Mr Marx, meet Mr Juncker

Great minds and evil spirits think alike

If any doubts still persist about the inspiration behind the EU, Junk (as Jean-Claude Juncker is known to his friends) has helpfully set out to dispel them.

Junk has announced that he’ll add the weight of his illustrious personality to the celebration of Marx’s bicentenary in Karl’s home town of Trier. There will be a statue unveiled, to the accompaniment of Junk’s address.

Now, and I don’t know how to put this tactfully, Junk isn’t always in command of his faculties. After all, in the true spirit of pan-European solidarity, he keeps several Scottish distilleries afloat almost singlehandedly.

Hence my first thought on hearing the news was that Junk must have been in his cups when he agreed to participate in the ceremony. That being the case, he might have thought the festivities were to be held in honour of the Marx brothers, or perhaps the British chain of department stores.

However, a stone-sober spokesman for the European Commission contemptuously tossed away the straw I was desperately clutching at. The very same Karl Marx, he clarified. The founder of communism. And quite right too:

“Whatever people’s views on Karl Marx are, nobody can deny that he is a figure that shaped history.”

I’m the last man to deny it; shape history Marx most definitely did. But he isn’t the only one.

Old Karl’s fellow history-shapers include, inter alia, Alaric, Attila the Hun, Genghis Khan, Lenin, Stalin, Hitler, Mao – the first three Marx’s typological precursors, the last four his grateful disciples.

(The direct link between Hitler and Marx isn’t widely publicised, but it was self-acknowledged. In his memoir Hitler Speaks Hermann Rauschning quotes the führer as saying that “the whole of National Socialism” was based on Marx. “I have learned a great deal from Marx,” conceded Hitler, “as I do not hesitate to admit.”)

My point is, and I’m amazed it needs to be made, that not everyone who has shaped history deserves honouring. Evil shapers certainly don’t merit accolades and, if they do get them, those honouring them are themselves evil.

Unlike Putin’s Russia, where Stalin statues are going up like mushrooms after a rain, Germany has so far observed some basic propriety. Thus I don’t think Hitler’s birthday (20 April) is widely celebrated, and I’m fairly certain no statues to Hitler are being put up in either Germany or Austria.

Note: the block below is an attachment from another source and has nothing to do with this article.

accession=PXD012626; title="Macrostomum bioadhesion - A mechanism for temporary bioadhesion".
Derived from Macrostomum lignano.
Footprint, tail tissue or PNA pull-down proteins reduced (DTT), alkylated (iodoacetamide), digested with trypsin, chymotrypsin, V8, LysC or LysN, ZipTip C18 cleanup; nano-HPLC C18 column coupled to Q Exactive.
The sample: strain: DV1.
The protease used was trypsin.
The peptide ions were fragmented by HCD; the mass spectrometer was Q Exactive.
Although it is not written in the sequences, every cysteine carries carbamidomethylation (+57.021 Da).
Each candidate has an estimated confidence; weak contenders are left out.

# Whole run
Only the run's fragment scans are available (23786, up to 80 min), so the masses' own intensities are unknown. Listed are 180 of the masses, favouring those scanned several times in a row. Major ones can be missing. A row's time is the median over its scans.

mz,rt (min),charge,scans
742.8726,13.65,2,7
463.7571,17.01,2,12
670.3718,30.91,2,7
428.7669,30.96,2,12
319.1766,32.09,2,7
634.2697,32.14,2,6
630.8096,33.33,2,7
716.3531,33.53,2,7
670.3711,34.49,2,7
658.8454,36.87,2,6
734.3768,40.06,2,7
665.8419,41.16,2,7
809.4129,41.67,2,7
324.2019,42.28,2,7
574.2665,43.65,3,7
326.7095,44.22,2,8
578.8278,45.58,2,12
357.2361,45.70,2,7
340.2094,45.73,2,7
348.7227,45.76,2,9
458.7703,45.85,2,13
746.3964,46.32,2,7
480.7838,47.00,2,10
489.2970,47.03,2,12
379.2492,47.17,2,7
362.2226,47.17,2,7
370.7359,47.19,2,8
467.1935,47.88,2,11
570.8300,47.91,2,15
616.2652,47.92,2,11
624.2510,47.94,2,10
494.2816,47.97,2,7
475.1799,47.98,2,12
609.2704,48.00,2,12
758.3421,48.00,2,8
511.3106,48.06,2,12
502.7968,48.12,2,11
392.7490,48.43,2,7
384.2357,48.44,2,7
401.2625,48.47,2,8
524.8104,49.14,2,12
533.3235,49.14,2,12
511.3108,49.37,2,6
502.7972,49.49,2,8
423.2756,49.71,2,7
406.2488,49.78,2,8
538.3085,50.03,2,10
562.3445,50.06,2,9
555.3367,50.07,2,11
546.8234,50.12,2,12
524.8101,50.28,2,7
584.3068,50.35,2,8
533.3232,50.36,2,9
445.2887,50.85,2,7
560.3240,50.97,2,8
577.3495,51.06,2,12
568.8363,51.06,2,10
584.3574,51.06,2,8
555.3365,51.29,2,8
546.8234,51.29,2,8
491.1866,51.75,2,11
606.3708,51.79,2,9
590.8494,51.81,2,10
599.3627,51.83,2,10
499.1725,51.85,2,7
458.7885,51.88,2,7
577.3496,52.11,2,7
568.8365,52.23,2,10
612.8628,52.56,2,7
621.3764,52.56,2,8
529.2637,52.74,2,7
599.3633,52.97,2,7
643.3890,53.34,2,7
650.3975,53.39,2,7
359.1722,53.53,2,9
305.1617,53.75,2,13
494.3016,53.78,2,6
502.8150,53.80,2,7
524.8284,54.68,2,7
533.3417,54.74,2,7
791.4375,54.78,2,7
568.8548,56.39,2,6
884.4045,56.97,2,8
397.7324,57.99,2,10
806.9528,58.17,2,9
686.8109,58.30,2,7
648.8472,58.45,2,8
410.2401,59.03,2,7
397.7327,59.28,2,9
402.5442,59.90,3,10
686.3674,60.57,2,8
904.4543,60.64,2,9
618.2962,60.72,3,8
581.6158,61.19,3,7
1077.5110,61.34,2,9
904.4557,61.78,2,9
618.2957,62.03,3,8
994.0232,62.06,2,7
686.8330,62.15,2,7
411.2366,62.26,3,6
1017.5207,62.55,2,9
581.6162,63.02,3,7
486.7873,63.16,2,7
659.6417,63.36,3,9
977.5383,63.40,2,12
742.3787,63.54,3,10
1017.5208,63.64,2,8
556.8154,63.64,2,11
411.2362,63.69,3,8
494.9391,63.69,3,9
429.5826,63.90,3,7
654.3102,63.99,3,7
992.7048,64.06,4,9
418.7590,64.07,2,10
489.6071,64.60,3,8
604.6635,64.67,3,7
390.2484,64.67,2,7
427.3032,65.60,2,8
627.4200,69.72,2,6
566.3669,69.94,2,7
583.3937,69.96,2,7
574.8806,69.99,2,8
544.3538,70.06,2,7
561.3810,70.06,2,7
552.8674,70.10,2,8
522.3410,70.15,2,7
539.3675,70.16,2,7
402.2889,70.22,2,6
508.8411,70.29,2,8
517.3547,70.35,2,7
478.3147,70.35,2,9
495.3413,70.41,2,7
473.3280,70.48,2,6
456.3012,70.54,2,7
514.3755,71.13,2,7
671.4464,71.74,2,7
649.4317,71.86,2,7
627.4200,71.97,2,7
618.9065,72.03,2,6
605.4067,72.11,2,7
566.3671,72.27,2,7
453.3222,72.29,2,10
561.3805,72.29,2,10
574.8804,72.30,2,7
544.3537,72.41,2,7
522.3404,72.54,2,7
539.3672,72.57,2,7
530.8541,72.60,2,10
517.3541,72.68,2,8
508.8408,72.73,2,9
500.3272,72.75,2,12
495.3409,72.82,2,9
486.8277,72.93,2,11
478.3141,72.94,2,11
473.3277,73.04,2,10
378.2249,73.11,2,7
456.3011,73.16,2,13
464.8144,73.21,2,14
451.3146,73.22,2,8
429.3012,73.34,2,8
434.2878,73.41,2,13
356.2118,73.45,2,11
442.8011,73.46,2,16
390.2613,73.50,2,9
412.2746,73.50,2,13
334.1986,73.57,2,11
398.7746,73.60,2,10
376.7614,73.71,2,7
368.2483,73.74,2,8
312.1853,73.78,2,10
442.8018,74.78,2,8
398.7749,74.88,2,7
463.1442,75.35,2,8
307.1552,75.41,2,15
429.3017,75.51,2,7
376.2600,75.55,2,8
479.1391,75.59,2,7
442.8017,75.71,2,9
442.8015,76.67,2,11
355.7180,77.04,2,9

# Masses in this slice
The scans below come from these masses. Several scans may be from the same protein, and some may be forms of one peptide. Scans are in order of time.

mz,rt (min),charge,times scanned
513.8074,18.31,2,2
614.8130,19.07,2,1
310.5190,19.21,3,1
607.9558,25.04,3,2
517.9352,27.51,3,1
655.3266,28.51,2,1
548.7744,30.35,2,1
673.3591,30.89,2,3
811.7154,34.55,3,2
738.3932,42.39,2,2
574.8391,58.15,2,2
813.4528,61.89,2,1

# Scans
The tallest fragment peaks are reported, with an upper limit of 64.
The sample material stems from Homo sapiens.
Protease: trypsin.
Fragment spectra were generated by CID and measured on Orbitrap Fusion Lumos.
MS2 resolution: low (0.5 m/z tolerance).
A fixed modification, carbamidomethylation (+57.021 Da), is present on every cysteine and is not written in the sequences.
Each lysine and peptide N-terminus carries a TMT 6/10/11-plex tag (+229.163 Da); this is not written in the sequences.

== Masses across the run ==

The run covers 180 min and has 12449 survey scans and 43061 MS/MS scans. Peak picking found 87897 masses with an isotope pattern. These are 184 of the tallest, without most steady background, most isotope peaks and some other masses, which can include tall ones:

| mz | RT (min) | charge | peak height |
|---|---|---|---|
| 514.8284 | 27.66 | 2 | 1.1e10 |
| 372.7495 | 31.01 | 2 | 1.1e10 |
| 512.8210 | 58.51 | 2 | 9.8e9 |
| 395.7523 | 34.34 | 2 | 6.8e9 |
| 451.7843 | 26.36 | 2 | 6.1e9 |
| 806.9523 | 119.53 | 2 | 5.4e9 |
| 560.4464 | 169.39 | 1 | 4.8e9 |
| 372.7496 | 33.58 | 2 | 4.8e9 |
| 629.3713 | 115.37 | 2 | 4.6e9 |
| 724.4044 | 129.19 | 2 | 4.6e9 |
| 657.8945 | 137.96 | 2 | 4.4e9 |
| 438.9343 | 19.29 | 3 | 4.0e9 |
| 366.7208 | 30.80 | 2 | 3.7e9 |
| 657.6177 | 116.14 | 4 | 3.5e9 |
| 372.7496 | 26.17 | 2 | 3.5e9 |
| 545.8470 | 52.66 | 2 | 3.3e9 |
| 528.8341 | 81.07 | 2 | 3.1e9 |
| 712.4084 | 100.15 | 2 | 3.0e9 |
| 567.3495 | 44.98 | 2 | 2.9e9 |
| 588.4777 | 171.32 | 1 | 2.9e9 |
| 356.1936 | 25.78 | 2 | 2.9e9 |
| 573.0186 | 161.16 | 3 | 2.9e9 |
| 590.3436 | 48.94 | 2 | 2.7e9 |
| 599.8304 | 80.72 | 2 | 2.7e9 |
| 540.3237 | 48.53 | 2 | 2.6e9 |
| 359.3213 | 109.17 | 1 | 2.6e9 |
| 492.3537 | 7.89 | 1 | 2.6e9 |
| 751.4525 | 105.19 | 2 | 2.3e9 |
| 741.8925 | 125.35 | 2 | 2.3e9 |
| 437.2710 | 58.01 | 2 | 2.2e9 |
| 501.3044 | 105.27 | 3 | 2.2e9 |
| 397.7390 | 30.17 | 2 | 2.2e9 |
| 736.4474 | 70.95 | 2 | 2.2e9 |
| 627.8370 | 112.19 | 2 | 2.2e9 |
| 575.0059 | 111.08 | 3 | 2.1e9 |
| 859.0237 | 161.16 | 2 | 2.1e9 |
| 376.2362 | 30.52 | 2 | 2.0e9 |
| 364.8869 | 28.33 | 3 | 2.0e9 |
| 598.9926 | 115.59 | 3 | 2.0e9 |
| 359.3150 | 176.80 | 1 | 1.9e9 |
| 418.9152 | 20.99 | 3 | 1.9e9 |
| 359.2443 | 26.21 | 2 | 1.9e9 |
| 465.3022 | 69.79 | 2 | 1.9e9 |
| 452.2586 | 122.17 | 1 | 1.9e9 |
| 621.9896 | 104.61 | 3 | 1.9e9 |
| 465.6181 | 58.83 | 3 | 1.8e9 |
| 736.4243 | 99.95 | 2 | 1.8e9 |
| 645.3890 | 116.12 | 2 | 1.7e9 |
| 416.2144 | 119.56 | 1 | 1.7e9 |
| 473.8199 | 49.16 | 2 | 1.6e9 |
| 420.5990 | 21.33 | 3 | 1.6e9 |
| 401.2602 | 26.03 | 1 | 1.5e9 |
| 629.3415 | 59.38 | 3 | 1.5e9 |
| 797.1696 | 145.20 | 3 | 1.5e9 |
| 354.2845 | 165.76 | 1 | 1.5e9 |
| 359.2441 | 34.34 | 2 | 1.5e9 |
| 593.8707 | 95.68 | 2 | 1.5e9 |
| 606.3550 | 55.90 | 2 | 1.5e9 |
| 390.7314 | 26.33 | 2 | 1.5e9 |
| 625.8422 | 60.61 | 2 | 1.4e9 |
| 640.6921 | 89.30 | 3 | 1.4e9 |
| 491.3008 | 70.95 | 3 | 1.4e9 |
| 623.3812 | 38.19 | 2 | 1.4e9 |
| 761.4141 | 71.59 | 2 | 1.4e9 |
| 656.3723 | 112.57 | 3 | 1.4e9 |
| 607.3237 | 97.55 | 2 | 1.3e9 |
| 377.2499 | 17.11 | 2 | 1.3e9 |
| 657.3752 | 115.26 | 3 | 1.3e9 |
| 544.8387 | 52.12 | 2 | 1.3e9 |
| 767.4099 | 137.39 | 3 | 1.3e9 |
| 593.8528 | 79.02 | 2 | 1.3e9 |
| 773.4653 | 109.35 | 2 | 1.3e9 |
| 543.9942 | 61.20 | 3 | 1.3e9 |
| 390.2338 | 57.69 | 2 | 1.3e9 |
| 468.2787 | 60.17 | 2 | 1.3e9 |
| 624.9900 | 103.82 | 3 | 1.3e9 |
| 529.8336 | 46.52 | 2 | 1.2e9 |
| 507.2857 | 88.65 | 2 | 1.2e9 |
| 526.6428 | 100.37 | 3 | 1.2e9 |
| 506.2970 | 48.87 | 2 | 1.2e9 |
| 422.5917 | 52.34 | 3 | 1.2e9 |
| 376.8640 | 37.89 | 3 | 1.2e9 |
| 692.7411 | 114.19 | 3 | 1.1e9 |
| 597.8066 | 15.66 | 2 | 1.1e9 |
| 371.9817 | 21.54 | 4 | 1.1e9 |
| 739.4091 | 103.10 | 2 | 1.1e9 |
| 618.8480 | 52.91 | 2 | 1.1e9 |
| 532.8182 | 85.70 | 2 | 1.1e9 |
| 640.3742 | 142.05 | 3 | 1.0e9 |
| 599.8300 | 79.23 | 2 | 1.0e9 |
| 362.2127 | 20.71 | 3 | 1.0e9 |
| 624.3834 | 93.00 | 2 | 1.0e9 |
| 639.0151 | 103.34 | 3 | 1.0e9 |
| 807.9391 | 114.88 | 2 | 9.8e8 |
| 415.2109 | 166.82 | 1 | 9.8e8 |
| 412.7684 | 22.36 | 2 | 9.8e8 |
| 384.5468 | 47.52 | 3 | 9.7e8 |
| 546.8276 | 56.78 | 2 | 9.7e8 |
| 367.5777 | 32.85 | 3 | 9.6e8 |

If they were, would Junk attend the unveiling? I suspect not, even though the original idea for a post-war united Europe was born out of a brainstorm between Nazi and Vichy bureaucrats.

However, even if Junk’s honouring Hitler would be logical, it would run against the consensus in the group that nurtured (shaped?) Junk and the organisation he leads: socialist quasi-intelligentsia. That consensus exculpates Marx, even though his ideas directly inspired the massacre of at least 150 million people around the world.

The standard excuse is that communism as practised by the Soviets perverted communism as postulated by Marx. If the apologists aren’t only rabid but also idiotic, they’ll offer an analogy with Jesus Christ, who, they say, can’t be held responsible for atrocities committed in his name.

The only thing that analogy proves is that they’re indeed not only rabid but also idiotic. Jesus would definitely and rightly be held responsible had he taught to hate one’s neighbour and exterminate one’s enemies, wipe out whole races one doesn’t like, keep millions in concentration camps, enslave individuals to the state and expropriate them en masse.

If the Gospels preached hate rather than love, Jesus should be not worshipped but cursed. But they didn’t, quite the opposite. However, Marx and his acolytes called for all those outrages in so many words.